When I was a boy the holidays didn’t end the day after New Year’s as they do now. At our house the holiday season often lasted until after Ground Hog Day. It was usually early February before Mom carefully removed the ornaments, the strings of lights, and the tinfoil icicles from our Christmas tree and swept up the pile of pine needles from the floor.
This year my wife Emmaline and I took down the outside and inside decorations, including my Christmas train, on Jan. 2. The Christmas train is my pride and joy.
I bought it years ago in Atlanta. I had flown down to attend a niece’s December wedding. I arrived a day early. The women invited me to go shopping with them. In a department store I saw a toy train running around a track.
It was a Christmas Train—Santa atop the engine. It had four cars plus a caboose. The train had lights, and the figures moved.
Decades dropped away. I was seven or eight years old again. I had to have that train. Never mind that it cost $250; never mind that the box it came in was larger than a hard sider suitcase. I took out my credit card.
Now each Christmas season, after I have inexpertly installed the outside house lights and Emmaline has expertly and creatively decorated the inside of the house, I open the box and take out my Christmas Train.
I’ve cut assembly time to two hours. One has to put together the track, attach the electric gear, hook up the cars (each car is attached to the car ahead by a little black umbilical cord that makes the figures move and the lights dance). I’ve been known to cuss a bit as I assemble the train.
It’s a wonderful train. One pushes the ON button. One pushes the forward button. A voice shouts “All Aboard.” Bells ring, a realistic train whistle blows, and the train moves around the track. Santa goes “ho, ho, ho.”
For the first few years I had the train to myself. Then my granddaughter came along and wanted to run the train. Then my grandson came along and wanted to run the train. Then Emmaline told me to let the grandchildren help me assemble the train.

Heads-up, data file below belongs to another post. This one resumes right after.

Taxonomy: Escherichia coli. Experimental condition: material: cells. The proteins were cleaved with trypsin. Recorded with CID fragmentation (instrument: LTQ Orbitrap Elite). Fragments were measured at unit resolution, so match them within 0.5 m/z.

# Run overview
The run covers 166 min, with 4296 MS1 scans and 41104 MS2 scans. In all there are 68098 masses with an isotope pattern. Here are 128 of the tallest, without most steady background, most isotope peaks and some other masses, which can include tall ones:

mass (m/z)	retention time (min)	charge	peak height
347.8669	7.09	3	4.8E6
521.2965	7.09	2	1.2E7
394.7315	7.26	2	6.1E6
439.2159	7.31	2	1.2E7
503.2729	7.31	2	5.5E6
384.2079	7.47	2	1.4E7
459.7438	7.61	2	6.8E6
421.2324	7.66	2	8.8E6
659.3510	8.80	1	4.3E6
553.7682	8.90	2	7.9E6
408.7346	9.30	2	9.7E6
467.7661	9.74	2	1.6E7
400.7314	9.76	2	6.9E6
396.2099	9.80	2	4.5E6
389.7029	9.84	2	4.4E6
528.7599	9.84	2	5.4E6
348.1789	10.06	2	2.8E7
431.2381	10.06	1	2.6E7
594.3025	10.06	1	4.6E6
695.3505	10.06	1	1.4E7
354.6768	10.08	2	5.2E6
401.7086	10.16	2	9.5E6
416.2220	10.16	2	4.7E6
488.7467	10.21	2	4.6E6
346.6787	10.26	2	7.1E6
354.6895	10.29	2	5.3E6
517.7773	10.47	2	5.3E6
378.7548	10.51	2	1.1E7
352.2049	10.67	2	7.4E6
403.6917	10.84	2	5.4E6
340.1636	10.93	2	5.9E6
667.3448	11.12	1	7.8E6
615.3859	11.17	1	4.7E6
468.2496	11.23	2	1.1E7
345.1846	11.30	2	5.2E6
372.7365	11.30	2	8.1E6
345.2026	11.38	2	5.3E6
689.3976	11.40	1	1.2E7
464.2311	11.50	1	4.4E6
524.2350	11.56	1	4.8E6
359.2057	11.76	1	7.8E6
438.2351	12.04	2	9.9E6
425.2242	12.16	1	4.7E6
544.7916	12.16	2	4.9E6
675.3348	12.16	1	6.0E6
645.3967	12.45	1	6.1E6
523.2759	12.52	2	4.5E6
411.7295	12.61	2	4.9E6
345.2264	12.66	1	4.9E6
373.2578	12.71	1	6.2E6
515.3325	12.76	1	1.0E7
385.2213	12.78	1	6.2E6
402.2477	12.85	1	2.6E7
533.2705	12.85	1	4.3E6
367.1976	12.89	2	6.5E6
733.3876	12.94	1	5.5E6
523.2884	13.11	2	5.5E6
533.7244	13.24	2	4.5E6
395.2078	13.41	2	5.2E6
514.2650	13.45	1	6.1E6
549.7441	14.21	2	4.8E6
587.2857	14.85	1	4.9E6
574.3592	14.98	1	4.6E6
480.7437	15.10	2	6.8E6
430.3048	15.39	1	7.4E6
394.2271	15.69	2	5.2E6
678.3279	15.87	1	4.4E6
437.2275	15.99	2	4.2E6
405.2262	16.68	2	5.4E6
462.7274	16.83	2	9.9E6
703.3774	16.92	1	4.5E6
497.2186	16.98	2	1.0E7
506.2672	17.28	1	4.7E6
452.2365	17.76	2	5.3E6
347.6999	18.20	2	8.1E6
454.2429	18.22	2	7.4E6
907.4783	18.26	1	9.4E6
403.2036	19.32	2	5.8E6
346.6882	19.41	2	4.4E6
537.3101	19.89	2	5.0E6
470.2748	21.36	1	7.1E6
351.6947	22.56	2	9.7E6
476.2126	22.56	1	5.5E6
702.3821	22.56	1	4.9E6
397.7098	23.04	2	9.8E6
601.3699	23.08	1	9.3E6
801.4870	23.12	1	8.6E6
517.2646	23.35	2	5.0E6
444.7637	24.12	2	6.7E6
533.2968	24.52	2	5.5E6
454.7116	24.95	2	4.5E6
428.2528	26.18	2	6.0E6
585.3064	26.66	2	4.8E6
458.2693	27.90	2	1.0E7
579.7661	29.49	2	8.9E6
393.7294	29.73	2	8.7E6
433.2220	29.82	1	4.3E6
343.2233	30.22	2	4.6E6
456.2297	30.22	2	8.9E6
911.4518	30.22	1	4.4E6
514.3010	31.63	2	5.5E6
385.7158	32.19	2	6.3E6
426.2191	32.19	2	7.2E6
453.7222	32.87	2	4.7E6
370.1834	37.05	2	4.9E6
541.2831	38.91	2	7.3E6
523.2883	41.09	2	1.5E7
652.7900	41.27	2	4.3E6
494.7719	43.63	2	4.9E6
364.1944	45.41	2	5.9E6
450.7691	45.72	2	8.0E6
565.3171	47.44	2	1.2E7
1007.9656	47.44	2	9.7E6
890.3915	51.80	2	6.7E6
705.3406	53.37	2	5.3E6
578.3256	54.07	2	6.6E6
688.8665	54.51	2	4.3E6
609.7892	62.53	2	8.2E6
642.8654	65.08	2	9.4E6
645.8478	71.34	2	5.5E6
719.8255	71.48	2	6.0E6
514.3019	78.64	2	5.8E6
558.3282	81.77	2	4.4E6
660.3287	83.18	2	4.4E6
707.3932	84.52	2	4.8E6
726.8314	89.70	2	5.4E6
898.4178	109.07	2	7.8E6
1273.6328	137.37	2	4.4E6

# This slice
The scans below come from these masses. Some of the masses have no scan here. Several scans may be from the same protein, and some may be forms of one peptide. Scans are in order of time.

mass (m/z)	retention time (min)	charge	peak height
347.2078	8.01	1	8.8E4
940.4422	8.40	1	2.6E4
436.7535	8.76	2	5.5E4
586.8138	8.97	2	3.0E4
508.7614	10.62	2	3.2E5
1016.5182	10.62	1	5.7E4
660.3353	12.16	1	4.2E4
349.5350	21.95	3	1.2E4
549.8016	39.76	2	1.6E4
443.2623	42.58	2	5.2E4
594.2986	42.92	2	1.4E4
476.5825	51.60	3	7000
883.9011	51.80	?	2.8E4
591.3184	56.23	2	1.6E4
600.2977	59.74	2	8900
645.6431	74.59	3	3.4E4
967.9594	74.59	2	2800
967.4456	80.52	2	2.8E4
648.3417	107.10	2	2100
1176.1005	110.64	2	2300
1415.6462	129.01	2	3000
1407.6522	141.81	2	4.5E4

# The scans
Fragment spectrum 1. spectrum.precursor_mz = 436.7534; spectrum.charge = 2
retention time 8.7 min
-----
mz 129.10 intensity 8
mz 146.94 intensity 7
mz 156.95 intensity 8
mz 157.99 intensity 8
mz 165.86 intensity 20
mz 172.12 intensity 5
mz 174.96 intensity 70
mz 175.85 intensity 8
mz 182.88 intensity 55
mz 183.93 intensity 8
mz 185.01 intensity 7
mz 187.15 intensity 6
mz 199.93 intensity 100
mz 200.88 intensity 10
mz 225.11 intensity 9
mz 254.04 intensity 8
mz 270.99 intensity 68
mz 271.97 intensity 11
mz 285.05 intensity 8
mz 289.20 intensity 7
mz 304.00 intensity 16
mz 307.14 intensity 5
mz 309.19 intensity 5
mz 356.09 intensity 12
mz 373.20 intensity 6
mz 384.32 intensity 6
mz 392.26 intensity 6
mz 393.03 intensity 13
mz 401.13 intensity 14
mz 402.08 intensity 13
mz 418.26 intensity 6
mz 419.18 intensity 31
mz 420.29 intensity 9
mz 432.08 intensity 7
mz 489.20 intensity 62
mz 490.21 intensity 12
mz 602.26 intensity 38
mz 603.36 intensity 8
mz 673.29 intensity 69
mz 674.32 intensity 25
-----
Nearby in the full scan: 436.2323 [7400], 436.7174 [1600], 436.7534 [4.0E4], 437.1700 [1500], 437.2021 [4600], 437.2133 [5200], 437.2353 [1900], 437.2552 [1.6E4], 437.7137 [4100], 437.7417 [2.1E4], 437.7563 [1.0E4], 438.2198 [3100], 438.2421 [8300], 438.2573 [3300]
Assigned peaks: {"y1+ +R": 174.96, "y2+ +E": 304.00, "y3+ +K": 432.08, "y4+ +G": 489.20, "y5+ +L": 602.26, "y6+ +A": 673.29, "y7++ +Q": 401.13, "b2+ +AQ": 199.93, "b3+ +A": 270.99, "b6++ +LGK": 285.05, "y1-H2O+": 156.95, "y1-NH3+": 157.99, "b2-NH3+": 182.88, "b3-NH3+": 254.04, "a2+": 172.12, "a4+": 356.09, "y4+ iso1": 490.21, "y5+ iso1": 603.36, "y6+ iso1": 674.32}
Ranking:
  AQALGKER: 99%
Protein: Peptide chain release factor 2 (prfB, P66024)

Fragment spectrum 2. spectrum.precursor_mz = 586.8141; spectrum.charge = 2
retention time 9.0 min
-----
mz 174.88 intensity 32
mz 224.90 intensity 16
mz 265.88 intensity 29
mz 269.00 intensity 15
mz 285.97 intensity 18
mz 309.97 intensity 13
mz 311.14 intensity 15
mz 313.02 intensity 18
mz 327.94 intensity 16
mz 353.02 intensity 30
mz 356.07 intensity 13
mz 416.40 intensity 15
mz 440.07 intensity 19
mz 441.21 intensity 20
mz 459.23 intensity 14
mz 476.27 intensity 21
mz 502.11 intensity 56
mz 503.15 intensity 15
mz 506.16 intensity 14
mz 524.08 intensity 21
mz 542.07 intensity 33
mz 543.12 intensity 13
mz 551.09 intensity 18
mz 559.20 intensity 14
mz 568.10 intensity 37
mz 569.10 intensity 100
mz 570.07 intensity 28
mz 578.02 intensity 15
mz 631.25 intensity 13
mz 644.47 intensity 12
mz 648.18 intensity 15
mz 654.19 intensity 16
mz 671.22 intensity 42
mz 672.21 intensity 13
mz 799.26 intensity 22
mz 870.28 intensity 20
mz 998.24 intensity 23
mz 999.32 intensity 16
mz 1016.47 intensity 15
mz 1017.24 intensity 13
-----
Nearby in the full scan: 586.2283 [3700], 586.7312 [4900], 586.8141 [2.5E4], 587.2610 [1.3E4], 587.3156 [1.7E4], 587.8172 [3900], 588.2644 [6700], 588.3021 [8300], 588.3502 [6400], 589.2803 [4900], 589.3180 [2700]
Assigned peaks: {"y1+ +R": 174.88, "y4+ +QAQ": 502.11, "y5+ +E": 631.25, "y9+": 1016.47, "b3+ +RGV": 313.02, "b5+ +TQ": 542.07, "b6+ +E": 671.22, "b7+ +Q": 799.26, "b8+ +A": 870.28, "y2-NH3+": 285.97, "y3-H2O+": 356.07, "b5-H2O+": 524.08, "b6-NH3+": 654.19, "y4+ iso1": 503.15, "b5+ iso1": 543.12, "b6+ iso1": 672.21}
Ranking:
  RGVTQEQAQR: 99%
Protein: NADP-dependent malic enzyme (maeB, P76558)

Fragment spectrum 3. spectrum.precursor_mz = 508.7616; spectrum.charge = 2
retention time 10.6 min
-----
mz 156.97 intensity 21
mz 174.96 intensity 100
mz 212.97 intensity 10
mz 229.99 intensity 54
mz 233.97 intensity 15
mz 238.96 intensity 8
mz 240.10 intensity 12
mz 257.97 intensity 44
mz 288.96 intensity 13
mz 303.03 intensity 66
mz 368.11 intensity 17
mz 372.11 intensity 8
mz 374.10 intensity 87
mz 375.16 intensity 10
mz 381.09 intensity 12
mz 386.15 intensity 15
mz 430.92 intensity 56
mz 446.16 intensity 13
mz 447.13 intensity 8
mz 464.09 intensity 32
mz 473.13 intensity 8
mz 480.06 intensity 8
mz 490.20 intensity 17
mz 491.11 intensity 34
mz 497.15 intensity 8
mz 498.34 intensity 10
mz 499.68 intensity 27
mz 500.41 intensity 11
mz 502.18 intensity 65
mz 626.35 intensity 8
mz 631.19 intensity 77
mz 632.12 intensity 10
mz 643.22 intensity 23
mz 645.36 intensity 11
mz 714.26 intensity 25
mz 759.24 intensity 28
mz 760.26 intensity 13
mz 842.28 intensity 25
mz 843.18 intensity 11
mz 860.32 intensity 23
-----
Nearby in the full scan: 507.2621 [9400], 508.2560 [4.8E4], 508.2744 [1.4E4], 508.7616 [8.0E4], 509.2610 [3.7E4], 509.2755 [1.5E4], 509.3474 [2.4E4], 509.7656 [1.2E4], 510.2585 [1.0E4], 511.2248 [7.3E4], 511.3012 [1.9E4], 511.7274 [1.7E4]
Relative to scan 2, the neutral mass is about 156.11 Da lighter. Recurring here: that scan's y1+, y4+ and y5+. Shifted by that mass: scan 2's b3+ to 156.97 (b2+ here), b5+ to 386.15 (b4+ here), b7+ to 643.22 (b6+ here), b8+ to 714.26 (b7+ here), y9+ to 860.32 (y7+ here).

I steadfastly resisted that suggestion until Christmas 2008. My granddaughter is now eight and my grandson is five. Emmaline sand bagged me. She didn’t tell me the kids were coming until they were at the front door.
When they came in Emmaline said, “You can help Grandpa put his train together.”
I said, “Okay. Okay, kids, this is a very difficult project, so watch carefully and I’ll show you how I do it.”
Then Emmaline called me to come upstairs. It was the kind of pre-preemptory call that I’ve learned not to ignore.
“I’ll be RIGHT BACK,” I said. “You kids go to Grandma’s office and play computer games. We’ll put the train together when I get back.”
After a few minutes I heard kid voices from the living room. I took four steps down the back stairs. Emmaline ordered me, in a preemptory voice, to finish my assigned task. Several elongated minutes later I sprinted for the living room.
Halfway down the stairs I heard a robotic voice say “All Aboard!” My heart sank. Had the kids gotten the electrical apparatus out of the big box and plugged it in? What harm such mischief might do to my train I could only imagine.
I charged down stairs and into the living room.
“Ding, Ding, Ding,” “Whooo, Whooo, Whooo,” “All Aboard,” “Merry Christmas!” “Ho, Ho, Ho,” “Chug, Chug, Chug.”
My train was fully assembled and running around the track. My granddaughter was at the controls and my grandson was jumping back and forth across the track just ahead of the train.
“Grandpa, we put the train together!”
The grandkids weren’t here on Jan. 2 when I put on my engineer’s cap and ran the train around the track one last time. Then I put it back in the box for another year.
I hope my grandkids will let me help them put the train together next December.
Dr. Larry day is a retired J-School professor turned humor writer. His book, Day Dreaming: Tales From the Fourth Dementia is available for purchase via his website: http://www.daydreaming.co